There was so much going on in the world when I was diagnosed. Everyone was already hurting so much. It was the very beginning of the pandemic when I started having odd symptoms. The world was in lockdown. I could tell that something wasn’t right with my breast, but I was in denial – and it felt like we were all dealing with so much already. I didn’t want to raise my hand and cause any commotion.
Way before I was diagnosed, I already had a complicated relationship with cancer. My mom was diagnosed with breast cancer at the young age of 35 and died at 40. I was 16 at the time, and as the oldest of three kids, I was expected to take care of my younger brothers. Fast forward a few decades and my dad died of cancer as well. And I’ve lost everybody in between – aunts, neighbours and friends’ parents – too. When I hear the word “cancer,” I think, “Oh, no, that doesn’t end well in our family.”
When I finally called my doctor, it took forever to get in. Doctors were overwhelmed and everything was being pushed back. I started to panic. Months went by. I knew that I needed to advocate for myself, but I didn’t know how or who to push out of the way. It was a real internal struggle. Everyone was going through something so I felt I needed to shoulder it quietly. Finally, nearly a year after my first symptoms, I had the necessary tests and got the answer that I knew was coming – I had breast cancer.
I had a double mastectomy with reconstruction, went on hormone therapy, and did 25 rounds of radiation. There have been a lot of challenges and side effects, but I’ve gotten past them.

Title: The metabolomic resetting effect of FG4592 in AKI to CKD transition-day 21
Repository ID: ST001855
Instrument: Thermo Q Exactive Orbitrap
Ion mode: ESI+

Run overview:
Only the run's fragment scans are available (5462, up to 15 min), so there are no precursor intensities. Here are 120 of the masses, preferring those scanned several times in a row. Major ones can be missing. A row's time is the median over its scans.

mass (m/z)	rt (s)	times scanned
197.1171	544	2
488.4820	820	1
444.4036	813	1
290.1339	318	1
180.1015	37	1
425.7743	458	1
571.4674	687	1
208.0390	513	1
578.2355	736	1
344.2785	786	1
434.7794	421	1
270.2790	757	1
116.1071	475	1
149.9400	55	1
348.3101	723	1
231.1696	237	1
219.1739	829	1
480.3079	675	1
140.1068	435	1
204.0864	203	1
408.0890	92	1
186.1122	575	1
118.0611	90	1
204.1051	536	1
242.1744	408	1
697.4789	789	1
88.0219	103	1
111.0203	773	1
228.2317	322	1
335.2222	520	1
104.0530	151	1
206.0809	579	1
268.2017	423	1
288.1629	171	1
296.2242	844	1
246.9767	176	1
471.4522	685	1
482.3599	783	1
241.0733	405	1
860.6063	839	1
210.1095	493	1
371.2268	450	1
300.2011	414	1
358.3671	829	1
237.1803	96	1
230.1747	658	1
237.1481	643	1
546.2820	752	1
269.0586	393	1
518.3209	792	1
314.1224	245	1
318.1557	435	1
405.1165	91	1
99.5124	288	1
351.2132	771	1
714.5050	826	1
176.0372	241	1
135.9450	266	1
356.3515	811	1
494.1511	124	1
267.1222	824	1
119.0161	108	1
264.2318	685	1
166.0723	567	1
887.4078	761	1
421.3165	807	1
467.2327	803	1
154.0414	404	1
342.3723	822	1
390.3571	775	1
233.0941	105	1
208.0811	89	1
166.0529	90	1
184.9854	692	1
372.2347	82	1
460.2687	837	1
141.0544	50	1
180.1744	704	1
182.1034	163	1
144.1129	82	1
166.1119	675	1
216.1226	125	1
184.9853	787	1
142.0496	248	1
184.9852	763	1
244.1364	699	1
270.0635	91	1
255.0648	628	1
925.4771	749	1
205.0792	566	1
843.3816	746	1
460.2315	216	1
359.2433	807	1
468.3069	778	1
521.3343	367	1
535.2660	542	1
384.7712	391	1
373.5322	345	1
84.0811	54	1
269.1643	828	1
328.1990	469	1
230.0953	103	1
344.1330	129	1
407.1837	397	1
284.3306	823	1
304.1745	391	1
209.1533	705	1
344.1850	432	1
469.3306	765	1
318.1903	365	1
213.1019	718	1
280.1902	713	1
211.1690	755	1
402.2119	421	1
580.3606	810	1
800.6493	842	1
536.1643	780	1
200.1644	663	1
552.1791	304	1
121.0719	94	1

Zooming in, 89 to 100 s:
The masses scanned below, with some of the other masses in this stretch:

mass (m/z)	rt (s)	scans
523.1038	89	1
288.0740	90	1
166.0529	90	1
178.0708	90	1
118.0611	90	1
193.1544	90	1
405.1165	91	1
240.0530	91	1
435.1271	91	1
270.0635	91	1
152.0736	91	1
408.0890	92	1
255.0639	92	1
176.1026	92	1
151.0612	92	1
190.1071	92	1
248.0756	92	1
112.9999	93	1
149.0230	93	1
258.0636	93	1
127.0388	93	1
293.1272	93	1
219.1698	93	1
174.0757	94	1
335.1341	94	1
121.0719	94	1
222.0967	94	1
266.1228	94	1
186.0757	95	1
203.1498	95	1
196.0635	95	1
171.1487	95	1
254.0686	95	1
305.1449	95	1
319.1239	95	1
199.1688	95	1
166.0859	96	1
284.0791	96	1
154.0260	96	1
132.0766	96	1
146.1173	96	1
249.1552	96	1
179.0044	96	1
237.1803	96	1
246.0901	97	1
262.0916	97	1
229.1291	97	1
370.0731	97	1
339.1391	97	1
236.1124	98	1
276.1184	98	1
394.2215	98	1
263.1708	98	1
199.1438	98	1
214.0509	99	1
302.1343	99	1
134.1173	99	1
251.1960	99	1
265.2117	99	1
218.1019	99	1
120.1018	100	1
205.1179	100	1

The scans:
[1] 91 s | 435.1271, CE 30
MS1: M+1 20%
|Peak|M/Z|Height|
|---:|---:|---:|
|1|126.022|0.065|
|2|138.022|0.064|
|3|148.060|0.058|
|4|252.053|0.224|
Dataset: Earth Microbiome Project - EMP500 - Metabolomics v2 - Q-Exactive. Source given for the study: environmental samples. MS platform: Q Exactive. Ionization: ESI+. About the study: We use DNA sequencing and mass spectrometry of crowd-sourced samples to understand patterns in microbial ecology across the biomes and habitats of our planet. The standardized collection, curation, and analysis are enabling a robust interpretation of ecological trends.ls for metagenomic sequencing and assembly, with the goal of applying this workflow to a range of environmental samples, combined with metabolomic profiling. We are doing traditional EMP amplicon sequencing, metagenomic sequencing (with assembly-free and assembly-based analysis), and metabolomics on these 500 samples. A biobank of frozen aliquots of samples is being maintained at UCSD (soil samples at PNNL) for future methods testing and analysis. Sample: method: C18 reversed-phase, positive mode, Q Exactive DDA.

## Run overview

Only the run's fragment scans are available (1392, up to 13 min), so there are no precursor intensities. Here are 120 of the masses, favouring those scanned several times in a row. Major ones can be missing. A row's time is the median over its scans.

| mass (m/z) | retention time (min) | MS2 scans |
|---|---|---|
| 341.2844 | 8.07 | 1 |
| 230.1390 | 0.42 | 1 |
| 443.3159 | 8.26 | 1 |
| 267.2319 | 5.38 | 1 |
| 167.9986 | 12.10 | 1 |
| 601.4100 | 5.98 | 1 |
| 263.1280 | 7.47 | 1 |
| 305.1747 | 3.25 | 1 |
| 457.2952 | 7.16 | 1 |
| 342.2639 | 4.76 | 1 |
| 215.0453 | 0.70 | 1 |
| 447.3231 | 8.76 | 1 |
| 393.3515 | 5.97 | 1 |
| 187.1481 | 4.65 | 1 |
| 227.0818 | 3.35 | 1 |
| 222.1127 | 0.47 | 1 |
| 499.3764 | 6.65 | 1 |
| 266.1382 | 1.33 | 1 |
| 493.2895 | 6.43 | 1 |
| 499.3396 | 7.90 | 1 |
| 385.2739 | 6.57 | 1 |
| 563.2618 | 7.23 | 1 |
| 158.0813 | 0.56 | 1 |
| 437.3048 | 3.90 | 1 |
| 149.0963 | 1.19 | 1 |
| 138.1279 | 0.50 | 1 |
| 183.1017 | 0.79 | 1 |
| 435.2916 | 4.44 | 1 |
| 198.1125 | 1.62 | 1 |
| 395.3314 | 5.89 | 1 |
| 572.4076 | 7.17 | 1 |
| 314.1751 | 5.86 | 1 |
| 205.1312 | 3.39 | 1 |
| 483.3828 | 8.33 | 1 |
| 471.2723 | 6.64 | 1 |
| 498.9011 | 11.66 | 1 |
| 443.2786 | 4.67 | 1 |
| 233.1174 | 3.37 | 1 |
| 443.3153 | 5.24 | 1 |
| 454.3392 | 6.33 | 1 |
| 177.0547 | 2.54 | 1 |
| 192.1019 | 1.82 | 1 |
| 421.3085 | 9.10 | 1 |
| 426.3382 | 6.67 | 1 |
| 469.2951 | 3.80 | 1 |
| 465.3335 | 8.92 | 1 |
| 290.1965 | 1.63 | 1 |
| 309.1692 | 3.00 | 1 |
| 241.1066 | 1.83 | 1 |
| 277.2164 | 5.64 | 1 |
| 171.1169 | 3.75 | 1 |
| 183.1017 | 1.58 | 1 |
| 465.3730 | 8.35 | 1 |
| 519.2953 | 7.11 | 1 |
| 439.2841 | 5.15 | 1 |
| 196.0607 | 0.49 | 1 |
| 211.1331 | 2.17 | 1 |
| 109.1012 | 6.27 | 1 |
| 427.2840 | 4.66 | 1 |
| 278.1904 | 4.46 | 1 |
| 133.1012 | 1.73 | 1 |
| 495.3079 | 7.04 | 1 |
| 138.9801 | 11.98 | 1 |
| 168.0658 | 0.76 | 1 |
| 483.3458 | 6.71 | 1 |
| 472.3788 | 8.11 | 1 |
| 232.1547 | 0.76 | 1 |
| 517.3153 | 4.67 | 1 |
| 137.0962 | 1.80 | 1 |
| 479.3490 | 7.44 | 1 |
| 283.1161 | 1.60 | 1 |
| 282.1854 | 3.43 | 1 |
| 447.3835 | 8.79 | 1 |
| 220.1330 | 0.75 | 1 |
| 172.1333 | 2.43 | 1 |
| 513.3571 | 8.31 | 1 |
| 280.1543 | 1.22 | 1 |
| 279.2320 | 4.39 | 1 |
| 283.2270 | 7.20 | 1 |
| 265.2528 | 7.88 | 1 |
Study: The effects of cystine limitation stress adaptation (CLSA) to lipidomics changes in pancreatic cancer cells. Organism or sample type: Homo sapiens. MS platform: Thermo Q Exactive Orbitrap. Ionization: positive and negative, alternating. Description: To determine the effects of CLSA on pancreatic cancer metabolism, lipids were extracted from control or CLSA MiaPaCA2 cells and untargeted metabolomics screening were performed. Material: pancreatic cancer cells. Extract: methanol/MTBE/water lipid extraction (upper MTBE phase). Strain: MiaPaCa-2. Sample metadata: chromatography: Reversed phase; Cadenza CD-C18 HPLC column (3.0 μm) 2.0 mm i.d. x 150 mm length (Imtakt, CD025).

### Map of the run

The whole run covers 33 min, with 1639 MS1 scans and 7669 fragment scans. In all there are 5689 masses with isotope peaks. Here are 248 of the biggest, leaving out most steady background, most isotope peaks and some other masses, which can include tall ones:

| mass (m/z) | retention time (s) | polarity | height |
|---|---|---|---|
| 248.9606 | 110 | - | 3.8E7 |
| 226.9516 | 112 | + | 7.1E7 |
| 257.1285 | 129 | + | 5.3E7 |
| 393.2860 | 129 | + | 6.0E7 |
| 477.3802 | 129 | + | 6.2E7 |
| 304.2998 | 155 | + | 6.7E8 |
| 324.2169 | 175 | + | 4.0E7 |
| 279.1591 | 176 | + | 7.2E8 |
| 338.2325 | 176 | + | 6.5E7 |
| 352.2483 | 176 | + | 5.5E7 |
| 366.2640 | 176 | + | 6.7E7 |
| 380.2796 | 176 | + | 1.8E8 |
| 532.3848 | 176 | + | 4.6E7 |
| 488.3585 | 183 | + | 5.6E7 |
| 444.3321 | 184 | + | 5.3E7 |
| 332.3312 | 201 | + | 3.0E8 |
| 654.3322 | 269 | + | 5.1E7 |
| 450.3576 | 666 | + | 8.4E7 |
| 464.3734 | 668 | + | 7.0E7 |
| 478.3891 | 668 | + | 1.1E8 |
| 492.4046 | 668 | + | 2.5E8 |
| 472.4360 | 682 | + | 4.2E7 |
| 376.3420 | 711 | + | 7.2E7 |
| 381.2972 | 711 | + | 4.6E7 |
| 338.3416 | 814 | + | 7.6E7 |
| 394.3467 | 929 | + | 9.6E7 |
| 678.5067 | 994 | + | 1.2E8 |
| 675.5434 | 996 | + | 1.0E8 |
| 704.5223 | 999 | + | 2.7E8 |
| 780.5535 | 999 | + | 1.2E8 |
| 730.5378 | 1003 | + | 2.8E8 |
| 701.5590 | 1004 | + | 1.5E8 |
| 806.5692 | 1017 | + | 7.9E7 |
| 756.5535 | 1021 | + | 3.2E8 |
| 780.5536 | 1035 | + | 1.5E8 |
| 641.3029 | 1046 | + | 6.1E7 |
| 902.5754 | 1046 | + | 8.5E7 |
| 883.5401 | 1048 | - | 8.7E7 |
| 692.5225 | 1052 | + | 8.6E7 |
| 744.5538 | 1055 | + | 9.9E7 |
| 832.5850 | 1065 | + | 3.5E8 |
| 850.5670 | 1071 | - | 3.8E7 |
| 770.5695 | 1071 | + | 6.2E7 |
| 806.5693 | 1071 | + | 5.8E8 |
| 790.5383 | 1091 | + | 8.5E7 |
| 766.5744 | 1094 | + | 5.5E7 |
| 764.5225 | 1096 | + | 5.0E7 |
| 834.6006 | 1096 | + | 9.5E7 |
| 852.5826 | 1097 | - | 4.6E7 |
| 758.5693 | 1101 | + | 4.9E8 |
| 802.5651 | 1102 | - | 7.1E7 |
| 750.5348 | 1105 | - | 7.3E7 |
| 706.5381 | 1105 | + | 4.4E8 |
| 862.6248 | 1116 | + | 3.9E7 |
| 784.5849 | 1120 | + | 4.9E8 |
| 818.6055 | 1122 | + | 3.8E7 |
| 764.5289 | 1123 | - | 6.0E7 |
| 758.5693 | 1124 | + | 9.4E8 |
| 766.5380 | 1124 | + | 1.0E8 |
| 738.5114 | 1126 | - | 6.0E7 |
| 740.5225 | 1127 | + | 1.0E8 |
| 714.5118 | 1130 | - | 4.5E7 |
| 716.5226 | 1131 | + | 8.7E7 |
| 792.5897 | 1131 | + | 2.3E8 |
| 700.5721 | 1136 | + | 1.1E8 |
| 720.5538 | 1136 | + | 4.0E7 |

In some ways, it was both the best of times and the worst of times. It’s obvious why it was the worst – cancer is already so alienating and COVID complicated things, slowing everything down and forcing me to go through the treatments alone. But it was also the best because as I was hibernating, so was the rest of the world. Everyone was working from home, and my two kids, who are in their 20s, came home. I had 24/7 care from my husband and kids, which I never would’ve had during non-COVID times. It was so special that we had that concentrated time together. I was also able to heal on my own without people rushing over to visit, and I was able to rest without any pressure or guilt – because that’s what the rest of the world was doing, too. Everybody was going through something and everyone could relate to that feeling of isolation.
COVID brought some good stuff – and one of them was being able to do the Look Good Feel Better skincare workshop from home. I don’t think I would’ve had the energy or the gumption to head into a room full of strangers for a workshop, but being able to participate virtually was really liberating.
I’ve always been the caregiver, the stronger one – from the time I was a child. So it was a real reversal for me to suddenly be the one being taken care of. My family said, “It’s your turn now, we’ve got this, we’ve got you,” and that meant everything. And COVID allowed them to cocoon with me at home. I’m so grateful that I have such a wonderful support system. My friends really showed up as well. I had one friend who lives on my street who would do things like walk a heart in my driveway after a fresh snowfall and then text me, “Go look out the window.” Sometimes, the simplest things can be the most meaningful. And sometimes the darkest times can also be the brightest.